How did Dimdim fail, then? Simply put, it was insufficiently configurable. Perhaps this is a fault of the free version. If it is, it isn't demonstrated elsewhere on their website. There is no configuration into an LDAP or any other naming service. So your CEO (or more likely his PA) has to remember the email addresses of everyone he wants to invite.

Another fault is perhaps the lack of adequate documentation.

The purpose of downloading the free version was to assess whether the company should consider the Enterprise version of the software. The inability to integrate Dimdim into the company's infrastructure really did for it.

Which in a way I guess also goes to prove the point made int this infoworld article. A couple of years ago, I was certain that "cloud computing"/"software as a service" was about to take over the IT world. Two years later, I can still see its potential to be a real game changer. However, the rate of change seems to have slowed considerable. Google's roll-out of new features seems to have slowed. Perhaps they are concentrating these days on reliability, availability, security, uptime and scalability. Which can be no bad thing.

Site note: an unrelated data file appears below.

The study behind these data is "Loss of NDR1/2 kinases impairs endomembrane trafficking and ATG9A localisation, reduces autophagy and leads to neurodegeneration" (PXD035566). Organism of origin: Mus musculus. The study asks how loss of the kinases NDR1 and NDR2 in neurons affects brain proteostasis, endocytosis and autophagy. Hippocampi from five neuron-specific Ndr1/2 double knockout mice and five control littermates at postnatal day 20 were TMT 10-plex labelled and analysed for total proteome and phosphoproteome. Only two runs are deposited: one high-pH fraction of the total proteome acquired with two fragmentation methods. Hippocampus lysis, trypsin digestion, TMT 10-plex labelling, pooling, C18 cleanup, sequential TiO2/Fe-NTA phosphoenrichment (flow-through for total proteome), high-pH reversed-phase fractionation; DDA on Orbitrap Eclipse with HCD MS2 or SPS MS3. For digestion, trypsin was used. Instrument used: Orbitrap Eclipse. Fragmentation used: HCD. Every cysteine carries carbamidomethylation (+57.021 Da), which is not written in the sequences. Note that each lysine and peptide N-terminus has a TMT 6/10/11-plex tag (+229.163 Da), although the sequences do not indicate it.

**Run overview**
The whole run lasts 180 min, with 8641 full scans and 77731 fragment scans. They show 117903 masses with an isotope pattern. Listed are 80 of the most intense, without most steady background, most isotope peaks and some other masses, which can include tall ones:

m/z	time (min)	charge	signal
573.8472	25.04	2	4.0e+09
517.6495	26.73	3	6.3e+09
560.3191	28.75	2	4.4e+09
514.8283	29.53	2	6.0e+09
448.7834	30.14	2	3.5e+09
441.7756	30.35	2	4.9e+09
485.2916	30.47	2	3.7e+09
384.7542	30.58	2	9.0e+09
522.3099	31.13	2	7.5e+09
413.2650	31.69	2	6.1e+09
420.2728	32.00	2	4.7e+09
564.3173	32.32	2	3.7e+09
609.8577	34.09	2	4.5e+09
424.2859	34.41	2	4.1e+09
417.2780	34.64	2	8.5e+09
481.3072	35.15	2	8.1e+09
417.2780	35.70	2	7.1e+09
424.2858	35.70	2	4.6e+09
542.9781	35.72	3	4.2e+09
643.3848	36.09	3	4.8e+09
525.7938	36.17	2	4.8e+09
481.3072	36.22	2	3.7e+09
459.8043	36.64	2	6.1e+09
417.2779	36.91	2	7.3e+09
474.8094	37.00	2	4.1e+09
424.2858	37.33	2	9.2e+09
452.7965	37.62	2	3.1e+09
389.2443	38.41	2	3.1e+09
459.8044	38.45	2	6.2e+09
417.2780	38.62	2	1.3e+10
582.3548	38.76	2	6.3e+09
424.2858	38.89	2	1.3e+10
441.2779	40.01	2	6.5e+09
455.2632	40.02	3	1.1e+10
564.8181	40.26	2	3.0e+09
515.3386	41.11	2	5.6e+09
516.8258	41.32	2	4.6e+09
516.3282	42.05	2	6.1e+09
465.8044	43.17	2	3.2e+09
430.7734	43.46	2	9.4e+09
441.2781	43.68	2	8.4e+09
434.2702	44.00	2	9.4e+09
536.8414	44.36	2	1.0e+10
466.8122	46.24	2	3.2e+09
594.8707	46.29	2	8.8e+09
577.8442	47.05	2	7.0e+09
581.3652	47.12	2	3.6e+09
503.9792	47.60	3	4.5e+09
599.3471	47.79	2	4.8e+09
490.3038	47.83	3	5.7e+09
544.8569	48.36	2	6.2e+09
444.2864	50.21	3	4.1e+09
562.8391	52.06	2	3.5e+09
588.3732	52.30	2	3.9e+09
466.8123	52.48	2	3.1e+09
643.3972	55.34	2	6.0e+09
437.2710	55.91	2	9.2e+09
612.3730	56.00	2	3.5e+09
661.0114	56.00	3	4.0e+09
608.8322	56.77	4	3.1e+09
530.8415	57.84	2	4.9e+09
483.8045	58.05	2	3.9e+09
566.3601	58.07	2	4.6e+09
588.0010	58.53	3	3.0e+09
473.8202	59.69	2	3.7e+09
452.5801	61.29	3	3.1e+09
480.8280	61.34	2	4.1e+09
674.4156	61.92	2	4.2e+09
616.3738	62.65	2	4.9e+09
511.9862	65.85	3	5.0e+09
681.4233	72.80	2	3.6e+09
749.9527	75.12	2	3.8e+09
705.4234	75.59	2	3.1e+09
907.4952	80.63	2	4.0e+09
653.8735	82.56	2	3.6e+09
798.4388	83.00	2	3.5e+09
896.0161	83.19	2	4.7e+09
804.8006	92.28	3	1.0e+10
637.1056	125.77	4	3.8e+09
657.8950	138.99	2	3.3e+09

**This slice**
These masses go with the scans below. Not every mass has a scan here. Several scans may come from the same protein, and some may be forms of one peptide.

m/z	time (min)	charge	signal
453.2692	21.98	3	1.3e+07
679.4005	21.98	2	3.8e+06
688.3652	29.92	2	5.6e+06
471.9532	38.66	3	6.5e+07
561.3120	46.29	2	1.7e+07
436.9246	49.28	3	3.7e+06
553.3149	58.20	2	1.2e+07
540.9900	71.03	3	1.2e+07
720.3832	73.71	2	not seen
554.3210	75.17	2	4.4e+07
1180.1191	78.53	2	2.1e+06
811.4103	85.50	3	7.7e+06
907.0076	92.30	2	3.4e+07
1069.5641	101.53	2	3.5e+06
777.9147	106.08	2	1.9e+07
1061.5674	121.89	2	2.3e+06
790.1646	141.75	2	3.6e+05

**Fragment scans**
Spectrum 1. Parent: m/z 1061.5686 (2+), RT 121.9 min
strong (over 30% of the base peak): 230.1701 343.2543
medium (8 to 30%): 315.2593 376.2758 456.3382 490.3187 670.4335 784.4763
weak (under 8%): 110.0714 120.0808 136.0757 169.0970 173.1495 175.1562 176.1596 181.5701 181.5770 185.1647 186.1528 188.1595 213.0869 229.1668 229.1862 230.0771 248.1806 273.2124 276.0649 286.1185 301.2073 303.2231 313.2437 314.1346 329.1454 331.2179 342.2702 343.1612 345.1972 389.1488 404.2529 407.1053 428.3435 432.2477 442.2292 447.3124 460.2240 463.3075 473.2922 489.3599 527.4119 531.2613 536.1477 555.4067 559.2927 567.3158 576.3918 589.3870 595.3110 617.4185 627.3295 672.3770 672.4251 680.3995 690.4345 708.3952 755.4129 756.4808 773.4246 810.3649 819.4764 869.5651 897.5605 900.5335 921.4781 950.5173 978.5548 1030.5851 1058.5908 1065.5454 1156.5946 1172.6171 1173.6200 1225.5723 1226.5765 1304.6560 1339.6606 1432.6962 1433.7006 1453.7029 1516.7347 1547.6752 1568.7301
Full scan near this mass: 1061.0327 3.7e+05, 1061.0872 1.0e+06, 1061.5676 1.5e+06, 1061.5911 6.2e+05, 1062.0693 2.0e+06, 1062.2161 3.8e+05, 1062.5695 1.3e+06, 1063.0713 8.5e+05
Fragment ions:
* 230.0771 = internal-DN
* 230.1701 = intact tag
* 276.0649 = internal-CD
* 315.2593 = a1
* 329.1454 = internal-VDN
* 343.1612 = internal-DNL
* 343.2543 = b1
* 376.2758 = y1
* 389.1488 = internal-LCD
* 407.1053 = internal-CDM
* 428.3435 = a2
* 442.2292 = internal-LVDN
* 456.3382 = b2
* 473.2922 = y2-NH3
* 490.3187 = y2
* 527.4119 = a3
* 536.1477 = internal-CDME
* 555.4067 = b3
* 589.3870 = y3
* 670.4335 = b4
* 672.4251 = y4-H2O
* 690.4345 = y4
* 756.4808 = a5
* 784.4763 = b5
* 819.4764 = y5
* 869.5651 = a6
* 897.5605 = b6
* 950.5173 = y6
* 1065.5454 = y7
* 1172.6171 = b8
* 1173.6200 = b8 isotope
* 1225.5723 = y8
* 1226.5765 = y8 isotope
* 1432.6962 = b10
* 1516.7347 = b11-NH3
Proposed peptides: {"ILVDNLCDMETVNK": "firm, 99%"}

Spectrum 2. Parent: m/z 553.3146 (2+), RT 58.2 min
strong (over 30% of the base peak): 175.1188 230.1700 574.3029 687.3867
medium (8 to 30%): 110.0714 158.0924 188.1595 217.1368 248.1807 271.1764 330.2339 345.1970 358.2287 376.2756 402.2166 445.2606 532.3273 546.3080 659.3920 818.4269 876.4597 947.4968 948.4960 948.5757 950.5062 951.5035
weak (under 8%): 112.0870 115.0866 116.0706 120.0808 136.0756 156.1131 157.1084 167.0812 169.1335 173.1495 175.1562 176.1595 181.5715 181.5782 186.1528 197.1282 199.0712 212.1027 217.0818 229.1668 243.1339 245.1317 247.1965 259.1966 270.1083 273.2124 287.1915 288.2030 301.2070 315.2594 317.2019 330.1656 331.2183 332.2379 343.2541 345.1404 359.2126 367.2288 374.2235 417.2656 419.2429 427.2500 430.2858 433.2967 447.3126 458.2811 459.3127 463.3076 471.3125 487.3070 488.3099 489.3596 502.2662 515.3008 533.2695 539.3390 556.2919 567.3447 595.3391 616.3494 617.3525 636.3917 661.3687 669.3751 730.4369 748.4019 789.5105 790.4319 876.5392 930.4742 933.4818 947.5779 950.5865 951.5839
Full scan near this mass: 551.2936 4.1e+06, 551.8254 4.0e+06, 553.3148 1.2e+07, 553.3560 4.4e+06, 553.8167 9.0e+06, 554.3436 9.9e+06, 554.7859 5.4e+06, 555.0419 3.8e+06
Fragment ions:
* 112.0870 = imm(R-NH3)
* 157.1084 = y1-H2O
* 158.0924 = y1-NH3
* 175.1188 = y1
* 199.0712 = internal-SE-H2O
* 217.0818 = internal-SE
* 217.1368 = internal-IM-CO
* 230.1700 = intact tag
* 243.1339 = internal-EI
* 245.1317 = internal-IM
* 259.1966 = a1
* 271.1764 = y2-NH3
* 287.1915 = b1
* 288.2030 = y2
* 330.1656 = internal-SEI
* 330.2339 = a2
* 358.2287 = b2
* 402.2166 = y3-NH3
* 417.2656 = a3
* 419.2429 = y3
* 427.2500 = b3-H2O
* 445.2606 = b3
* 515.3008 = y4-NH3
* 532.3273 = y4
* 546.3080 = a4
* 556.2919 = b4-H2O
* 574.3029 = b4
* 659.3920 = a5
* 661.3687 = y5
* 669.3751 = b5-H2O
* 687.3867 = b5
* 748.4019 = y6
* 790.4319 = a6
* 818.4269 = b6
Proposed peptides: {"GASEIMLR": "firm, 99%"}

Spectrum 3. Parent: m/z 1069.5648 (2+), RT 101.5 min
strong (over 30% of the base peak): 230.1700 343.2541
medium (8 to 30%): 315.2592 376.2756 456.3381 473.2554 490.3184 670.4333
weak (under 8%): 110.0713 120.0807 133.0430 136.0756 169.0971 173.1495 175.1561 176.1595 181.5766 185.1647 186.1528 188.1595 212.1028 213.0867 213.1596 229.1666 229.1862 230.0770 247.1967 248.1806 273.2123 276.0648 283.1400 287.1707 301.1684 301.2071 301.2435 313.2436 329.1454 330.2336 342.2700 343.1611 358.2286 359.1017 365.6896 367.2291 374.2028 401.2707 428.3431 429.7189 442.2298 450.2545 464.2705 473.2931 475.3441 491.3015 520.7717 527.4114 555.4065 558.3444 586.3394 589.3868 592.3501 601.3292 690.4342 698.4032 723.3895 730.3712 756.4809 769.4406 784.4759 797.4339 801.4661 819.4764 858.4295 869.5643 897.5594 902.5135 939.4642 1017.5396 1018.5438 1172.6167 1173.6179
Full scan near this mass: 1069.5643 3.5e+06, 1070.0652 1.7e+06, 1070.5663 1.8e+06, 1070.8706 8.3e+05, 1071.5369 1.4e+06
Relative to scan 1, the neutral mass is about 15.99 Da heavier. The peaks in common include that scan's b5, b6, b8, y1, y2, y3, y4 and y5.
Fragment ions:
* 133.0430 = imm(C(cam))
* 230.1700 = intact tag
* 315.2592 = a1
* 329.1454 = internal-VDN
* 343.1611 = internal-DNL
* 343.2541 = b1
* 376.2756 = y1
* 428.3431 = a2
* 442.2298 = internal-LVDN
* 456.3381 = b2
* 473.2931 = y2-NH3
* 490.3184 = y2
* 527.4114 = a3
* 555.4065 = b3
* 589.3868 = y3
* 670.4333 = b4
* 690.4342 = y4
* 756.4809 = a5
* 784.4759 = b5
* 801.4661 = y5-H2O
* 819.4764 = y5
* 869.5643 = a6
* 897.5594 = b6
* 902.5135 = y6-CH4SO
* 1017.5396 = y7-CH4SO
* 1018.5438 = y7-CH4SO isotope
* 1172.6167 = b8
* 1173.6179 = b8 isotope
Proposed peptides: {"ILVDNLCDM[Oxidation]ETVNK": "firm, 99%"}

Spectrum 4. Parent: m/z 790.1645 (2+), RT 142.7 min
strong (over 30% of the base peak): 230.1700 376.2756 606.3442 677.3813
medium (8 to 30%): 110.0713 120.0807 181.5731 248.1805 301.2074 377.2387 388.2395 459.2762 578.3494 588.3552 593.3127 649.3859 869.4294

From the point of view of the company I work with, there is a distrust of hosting critical systems externally. My company has a large Chinese subsidiary. Everything, all transfers between the China and anyway else, has to be approved by Trade & Compliance and IT Security. The Chinese R&D department is on a completely isolated network - no access to the Internet at all. Consequently, despite the attractions of some of the cloud computing applications available, my company would almost certainly not be able to deploy them. Dimdim included.

Thursday, December 18, 2008

Sendmail Relaying and Masquerading

The requirement was simple. Relay email from the CentOS Web Server in the DMZ back through the FireWall to the European corporate SMTP server for onward relay out to external customers.

Simple, huh?